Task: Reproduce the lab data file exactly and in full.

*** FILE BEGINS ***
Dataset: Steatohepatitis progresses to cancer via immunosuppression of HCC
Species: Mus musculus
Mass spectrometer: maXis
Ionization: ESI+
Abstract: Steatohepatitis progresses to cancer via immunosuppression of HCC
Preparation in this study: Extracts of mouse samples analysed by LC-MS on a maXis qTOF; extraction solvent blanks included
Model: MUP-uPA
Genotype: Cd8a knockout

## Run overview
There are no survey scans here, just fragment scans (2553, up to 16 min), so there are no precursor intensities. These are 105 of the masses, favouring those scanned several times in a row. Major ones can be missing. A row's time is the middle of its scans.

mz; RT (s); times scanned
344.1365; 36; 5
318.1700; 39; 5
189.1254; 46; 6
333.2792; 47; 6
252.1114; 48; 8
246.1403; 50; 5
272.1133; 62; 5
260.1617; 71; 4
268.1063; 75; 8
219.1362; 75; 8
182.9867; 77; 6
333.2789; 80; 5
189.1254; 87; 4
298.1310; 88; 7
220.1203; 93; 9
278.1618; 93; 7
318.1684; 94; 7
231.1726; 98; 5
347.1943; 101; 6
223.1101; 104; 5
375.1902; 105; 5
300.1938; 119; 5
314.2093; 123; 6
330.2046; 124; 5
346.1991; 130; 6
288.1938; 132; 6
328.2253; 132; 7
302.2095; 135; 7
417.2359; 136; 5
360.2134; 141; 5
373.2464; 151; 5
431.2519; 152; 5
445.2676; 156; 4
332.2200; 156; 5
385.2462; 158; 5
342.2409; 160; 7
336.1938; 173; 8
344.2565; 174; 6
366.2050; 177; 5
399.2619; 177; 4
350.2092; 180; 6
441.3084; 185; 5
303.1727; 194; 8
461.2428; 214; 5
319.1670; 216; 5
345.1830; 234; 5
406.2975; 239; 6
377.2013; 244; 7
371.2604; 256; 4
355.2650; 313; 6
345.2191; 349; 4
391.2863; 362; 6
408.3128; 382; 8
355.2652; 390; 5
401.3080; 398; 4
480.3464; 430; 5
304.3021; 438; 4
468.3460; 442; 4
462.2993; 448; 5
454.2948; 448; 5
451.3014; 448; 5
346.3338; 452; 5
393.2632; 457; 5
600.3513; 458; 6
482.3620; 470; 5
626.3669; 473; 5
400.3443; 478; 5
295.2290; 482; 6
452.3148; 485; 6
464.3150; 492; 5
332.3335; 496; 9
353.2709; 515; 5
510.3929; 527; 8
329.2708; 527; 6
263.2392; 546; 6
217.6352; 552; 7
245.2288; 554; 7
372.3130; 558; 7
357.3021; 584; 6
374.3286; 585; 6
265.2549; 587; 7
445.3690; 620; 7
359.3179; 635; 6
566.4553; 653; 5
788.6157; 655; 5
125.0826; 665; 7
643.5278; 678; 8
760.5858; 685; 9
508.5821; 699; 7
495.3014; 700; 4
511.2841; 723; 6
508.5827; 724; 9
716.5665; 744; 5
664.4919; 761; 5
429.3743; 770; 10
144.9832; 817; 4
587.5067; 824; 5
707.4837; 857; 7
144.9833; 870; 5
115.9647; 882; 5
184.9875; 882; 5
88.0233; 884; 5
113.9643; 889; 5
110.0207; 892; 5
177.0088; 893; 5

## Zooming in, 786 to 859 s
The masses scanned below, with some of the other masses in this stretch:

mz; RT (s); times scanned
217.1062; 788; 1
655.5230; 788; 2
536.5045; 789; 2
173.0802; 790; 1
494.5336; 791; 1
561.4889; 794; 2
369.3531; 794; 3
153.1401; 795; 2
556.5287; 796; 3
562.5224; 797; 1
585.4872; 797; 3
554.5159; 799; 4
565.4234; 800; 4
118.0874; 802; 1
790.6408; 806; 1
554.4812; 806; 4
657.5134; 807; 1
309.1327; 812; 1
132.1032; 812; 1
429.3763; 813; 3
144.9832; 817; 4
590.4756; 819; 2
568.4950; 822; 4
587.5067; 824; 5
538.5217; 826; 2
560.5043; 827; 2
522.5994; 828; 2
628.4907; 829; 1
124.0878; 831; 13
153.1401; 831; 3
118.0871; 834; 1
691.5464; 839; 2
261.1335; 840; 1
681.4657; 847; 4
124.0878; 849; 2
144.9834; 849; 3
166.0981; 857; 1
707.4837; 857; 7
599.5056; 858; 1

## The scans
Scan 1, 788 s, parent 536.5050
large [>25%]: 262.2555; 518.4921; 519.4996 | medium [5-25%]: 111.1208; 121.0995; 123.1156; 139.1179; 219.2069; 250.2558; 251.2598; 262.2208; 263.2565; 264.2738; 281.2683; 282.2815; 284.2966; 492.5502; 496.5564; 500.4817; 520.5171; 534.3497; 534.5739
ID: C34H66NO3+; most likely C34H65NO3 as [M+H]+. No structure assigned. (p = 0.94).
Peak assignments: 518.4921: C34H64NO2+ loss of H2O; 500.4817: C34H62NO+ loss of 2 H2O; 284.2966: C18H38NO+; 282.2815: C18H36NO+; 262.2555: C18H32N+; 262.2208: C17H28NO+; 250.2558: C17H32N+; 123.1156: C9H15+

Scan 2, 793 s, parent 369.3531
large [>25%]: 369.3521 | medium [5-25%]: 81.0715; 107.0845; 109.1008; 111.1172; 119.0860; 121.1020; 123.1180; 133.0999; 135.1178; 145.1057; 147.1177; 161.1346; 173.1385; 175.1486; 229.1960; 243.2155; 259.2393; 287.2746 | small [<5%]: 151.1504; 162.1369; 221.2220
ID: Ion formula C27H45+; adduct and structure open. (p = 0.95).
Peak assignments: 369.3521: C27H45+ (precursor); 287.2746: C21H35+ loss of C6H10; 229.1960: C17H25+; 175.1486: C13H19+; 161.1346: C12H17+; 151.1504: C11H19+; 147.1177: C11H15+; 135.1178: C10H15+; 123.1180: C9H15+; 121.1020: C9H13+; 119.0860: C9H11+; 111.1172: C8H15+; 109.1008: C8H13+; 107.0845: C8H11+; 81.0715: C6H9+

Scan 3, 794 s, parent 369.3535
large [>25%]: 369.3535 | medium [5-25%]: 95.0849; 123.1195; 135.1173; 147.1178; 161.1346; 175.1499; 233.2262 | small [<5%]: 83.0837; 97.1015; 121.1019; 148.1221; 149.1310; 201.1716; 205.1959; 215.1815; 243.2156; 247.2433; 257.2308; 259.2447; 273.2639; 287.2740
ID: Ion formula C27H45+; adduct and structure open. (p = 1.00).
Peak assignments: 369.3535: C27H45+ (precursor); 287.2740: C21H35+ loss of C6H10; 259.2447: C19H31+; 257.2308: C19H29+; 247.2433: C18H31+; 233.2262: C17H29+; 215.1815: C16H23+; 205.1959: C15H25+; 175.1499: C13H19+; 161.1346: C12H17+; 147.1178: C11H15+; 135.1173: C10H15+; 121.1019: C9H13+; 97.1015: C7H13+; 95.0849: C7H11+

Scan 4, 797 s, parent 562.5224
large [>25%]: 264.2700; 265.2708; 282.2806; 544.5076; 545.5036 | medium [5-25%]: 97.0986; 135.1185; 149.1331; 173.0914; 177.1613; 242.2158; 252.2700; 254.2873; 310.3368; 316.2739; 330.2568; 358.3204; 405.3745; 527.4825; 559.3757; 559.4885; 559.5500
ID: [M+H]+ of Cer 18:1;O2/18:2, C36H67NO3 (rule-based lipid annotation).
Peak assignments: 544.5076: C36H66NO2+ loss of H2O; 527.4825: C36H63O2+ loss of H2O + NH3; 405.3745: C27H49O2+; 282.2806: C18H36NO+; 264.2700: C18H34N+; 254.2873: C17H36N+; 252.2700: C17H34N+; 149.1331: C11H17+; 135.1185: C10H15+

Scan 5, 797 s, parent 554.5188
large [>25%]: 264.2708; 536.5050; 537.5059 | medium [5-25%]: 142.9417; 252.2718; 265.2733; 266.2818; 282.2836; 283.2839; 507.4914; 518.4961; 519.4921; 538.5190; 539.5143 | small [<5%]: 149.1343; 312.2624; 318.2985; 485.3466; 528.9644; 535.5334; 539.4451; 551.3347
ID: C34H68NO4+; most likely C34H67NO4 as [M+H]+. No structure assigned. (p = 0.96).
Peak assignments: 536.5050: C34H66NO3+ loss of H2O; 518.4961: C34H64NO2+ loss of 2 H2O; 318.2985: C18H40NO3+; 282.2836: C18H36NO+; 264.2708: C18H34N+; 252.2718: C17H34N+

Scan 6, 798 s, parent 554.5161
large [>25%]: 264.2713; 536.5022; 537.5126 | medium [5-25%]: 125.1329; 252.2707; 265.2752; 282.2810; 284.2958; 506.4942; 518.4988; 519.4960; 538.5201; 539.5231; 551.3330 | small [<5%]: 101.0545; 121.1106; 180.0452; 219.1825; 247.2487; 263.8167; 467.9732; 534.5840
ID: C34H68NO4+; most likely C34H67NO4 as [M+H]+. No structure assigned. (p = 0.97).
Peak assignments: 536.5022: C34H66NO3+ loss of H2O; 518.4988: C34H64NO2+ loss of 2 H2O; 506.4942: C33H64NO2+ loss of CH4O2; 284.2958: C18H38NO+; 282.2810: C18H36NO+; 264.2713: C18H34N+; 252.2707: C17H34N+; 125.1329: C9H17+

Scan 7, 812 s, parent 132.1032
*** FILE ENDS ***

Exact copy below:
Dataset: Steatohepatitis progresses to cancer via immunosuppression of HCC
Species: Mus musculus
Mass spectrometer: maXis
Ionization: ESI+
Abstract: Steatohepatitis progresses to cancer via immunosuppression of HCC
Preparation in this study: Extracts of mouse samples analysed by LC-MS on a maXis qTOF; extraction solvent blanks included
Model: MUP-uPA
Genotype: Cd8a knockout

## Run overview
There are no survey scans here, just fragment scans (2553, up to 16 min), so there are no precursor intensities. These are 105 of the masses, favouring those scanned several times in a row. Major ones can be missing. A row's time is the middle of its scans.

mz; RT (s); times scanned
344.1365; 36; 5
318.1700; 39; 5
189.1254; 46; 6
333.2792; 47; 6
252.1114; 48; 8
246.1403; 50; 5
272.1133; 62; 5
260.1617; 71; 4
268.1063; 75; 8
219.1362; 75; 8
182.9867; 77; 6
333.2789; 80; 5
189.1254; 87; 4
298.1310; 88; 7
220.1203; 93; 9
278.1618; 93; 7
318.1684; 94; 7
231.1726; 98; 5
347.1943; 101; 6
223.1101; 104; 5
375.1902; 105; 5
300.1938; 119; 5
314.2093; 123; 6
330.2046; 124; 5
346.1991; 130; 6
288.1938; 132; 6
328.2253; 132; 7
302.2095; 135; 7
417.2359; 136; 5
360.2134; 141; 5
373.2464; 151; 5
431.2519; 152; 5
445.2676; 156; 4
332.2200; 156; 5
385.2462; 158; 5
342.2409; 160; 7
336.1938; 173; 8
344.2565; 174; 6
366.2050; 177; 5
399.2619; 177; 4
350.2092; 180; 6
441.3084; 185; 5
303.1727; 194; 8
461.2428; 214; 5
319.1670; 216; 5
345.1830; 234; 5
406.2975; 239; 6
377.2013; 244; 7
371.2604; 256; 4
355.2650; 313; 6
345.2191; 349; 4
391.2863; 362; 6
408.3128; 382; 8
355.2652; 390; 5
401.3080; 398; 4
480.3464; 430; 5
304.3021; 438; 4
468.3460; 442; 4
462.2993; 448; 5
454.2948; 448; 5
451.3014; 448; 5
346.3338; 452; 5
393.2632; 457; 5
600.3513; 458; 6
482.3620; 470; 5
626.3669; 473; 5
400.3443; 478; 5
295.2290; 482; 6
452.3148; 485; 6
464.3150; 492; 5
332.3335; 496; 9
353.2709; 515; 5
510.3929; 527; 8
329.2708; 527; 6
263.2392; 546; 6
217.6352; 552; 7
245.2288; 554; 7
372.3130; 558; 7
357.3021; 584; 6
374.3286; 585; 6
265.2549; 587; 7
445.3690; 620; 7
359.3179; 635; 6
566.4553; 653; 5
788.6157; 655; 5
125.0826; 665; 7
643.5278; 678; 8
760.5858; 685; 9
508.5821; 699; 7
495.3014; 700; 4
511.2841; 723; 6
508.5827; 724; 9
716.5665; 744; 5
664.4919; 761; 5
429.3743; 770; 10
144.9832; 817; 4
587.5067; 824; 5
707.4837; 857; 7
144.9833; 870; 5
115.9647; 882; 5
184.9875; 882; 5
88.0233; 884; 5
113.9643; 889; 5
110.0207; 892; 5
177.0088; 893; 5

## Zooming in, 786 to 859 s
The masses scanned below, with some of the other masses in this stretch:

mz; RT (s); times scanned
217.1062; 788; 1
655.5230; 788; 2
536.5045; 789; 2
173.0802; 790; 1
494.5336; 791; 1
561.4889; 794; 2
369.3531; 794; 3
153.1401; 795; 2
556.5287; 796; 3
562.5224; 797; 1
585.4872; 797; 3
554.5159; 799; 4
565.4234; 800; 4
118.0874; 802; 1
790.6408; 806; 1
554.4812; 806; 4
657.5134; 807; 1
309.1327; 812; 1
132.1032; 812; 1
429.3763; 813; 3
144.9832; 817; 4
590.4756; 819; 2
568.4950; 822; 4
587.5067; 824; 5
538.5217; 826; 2
560.5043; 827; 2
522.5994; 828; 2
628.4907; 829; 1
124.0878; 831; 13
153.1401; 831; 3
118.0871; 834; 1
691.5464; 839; 2
261.1335; 840; 1
681.4657; 847; 4
124.0878; 849; 2
144.9834; 849; 3
166.0981; 857; 1
707.4837; 857; 7
599.5056; 858; 1

## The scans
Scan 1, 788 s, parent 536.5050
large [>25%]: 262.2555; 518.4921; 519.4996 | medium [5-25%]: 111.1208; 121.0995; 123.1156; 139.1179; 219.2069; 250.2558; 251.2598; 262.2208; 263.2565; 264.2738; 281.2683; 282.2815; 284.2966; 492.5502; 496.5564; 500.4817; 520.5171; 534.3497; 534.5739
ID: C34H66NO3+; most likely C34H65NO3 as [M+H]+. No structure assigned. (p = 0.94).
Peak assignments: 518.4921: C34H64NO2+ loss of H2O; 500.4817: C34H62NO+ loss of 2 H2O; 284.2966: C18H38NO+; 282.2815: C18H36NO+; 262.2555: C18H32N+; 262.2208: C17H28NO+; 250.2558: C17H32N+; 123.1156: C9H15+

Scan 2, 793 s, parent 369.3531
large [>25%]: 369.3521 | medium [5-25%]: 81.0715; 107.0845; 109.1008; 111.1172; 119.0860; 121.1020; 123.1180; 133.0999; 135.1178; 145.1057; 147.1177; 161.1346; 173.1385; 175.1486; 229.1960; 243.2155; 259.2393; 287.2746 | small [<5%]: 151.1504; 162.1369; 221.2220
ID: Ion formula C27H45+; adduct and structure open. (p = 0.95).
Peak assignments: 369.3521: C27H45+ (precursor); 287.2746: C21H35+ loss of C6H10; 229.1960: C17H25+; 175.1486: C13H19+; 161.1346: C12H17+; 151.1504: C11H19+; 147.1177: C11H15+; 135.1178: C10H15+; 123.1180: C9H15+; 121.1020: C9H13+; 119.0860: C9H11+; 111.1172: C8H15+; 109.1008: C8H13+; 107.0845: C8H11+; 81.0715: C6H9+

Scan 3, 794 s, parent 369.3535
large [>25%]: 369.3535 | medium [5-25%]: 95.0849; 123.1195; 135.1173; 147.1178; 161.1346; 175.1499; 233.2262 | small [<5%]: 83.0837; 97.1015; 121.1019; 148.1221; 149.1310; 201.1716; 205.1959; 215.1815; 243.2156; 247.2433; 257.2308; 259.2447; 273.2639; 287.2740
ID: Ion formula C27H45+; adduct and structure open. (p = 1.00).
Peak assignments: 369.3535: C27H45+ (precursor); 287.2740: C21H35+ loss of C6H10; 259.2447: C19H31+; 257.2308: C19H29+; 247.2433: C18H31+; 233.2262: C17H29+; 215.1815: C16H23+; 205.1959: C15H25+; 175.1499: C13H19+; 161.1346: C12H17+; 147.1178: C11H15+; 135.1173: C10H15+; 121.1019: C9H13+; 97.1015: C7H13+; 95.0849: C7H11+

Scan 4, 797 s, parent 562.5224
large [>25%]: 264.2700; 265.2708; 282.2806; 544.5076; 545.5036 | medium [5-25%]: 97.0986; 135.1185; 149.1331; 173.0914; 177.1613; 242.2158; 252.2700; 254.2873; 310.3368; 316.2739; 330.2568; 358.3204; 405.3745; 527.4825; 559.3757; 559.4885; 559.5500
ID: [M+H]+ of Cer 18:1;O2/18:2, C36H67NO3 (rule-based lipid annotation).
Peak assignments: 544.5076: C36H66NO2+ loss of H2O; 527.4825: C36H63O2+ loss of H2O + NH3; 405.3745: C27H49O2+; 282.2806: C18H36NO+; 264.2700: C18H34N+; 254.2873: C17H36N+; 252.2700: C17H34N+; 149.1331: C11H17+; 135.1185: C10H15+

Scan 5, 797 s, parent 554.5188
large [>25%]: 264.2708; 536.5050; 537.5059 | medium [5-25%]: 142.9417; 252.2718; 265.2733; 266.2818; 282.2836; 283.2839; 507.4914; 518.4961; 519.4921; 538.5190; 539.5143 | small [<5%]: 149.1343; 312.2624; 318.2985; 485.3466; 528.9644; 535.5334; 539.4451; 551.3347
ID: C34H68NO4+; most likely C34H67NO4 as [M+H]+. No structure assigned. (p = 0.96).
Peak assignments: 536.5050: C34H66NO3+ loss of H2O; 518.4961: C34H64NO2+ loss of 2 H2O; 318.2985: C18H40NO3+; 282.2836: C18H36NO+; 264.2708: C18H34N+; 252.2718: C17H34N+

Scan 6, 798 s, parent 554.5161
large [>25%]: 264.2713; 536.5022; 537.5126 | medium [5-25%]: 125.1329; 252.2707; 265.2752; 282.2810; 284.2958; 506.4942; 518.4988; 519.4960; 538.5201; 539.5231; 551.3330 | small [<5%]: 101.0545; 121.1106; 180.0452; 219.1825; 247.2487; 263.8167; 467.9732; 534.5840
ID: C34H68NO4+; most likely C34H67NO4 as [M+H]+. No structure assigned. (p = 0.97).
Peak assignments: 536.5022: C34H66NO3+ loss of H2O; 518.4988: C34H64NO2+ loss of 2 H2O; 506.4942: C33H64NO2+ loss of CH4O2; 284.2958: C18H38NO+; 282.2810: C18H36NO+; 264.2713: C18H34N+; 252.2707: C17H34N+; 125.1329: C9H17+

Scan 7, 812 s, parent 132.1032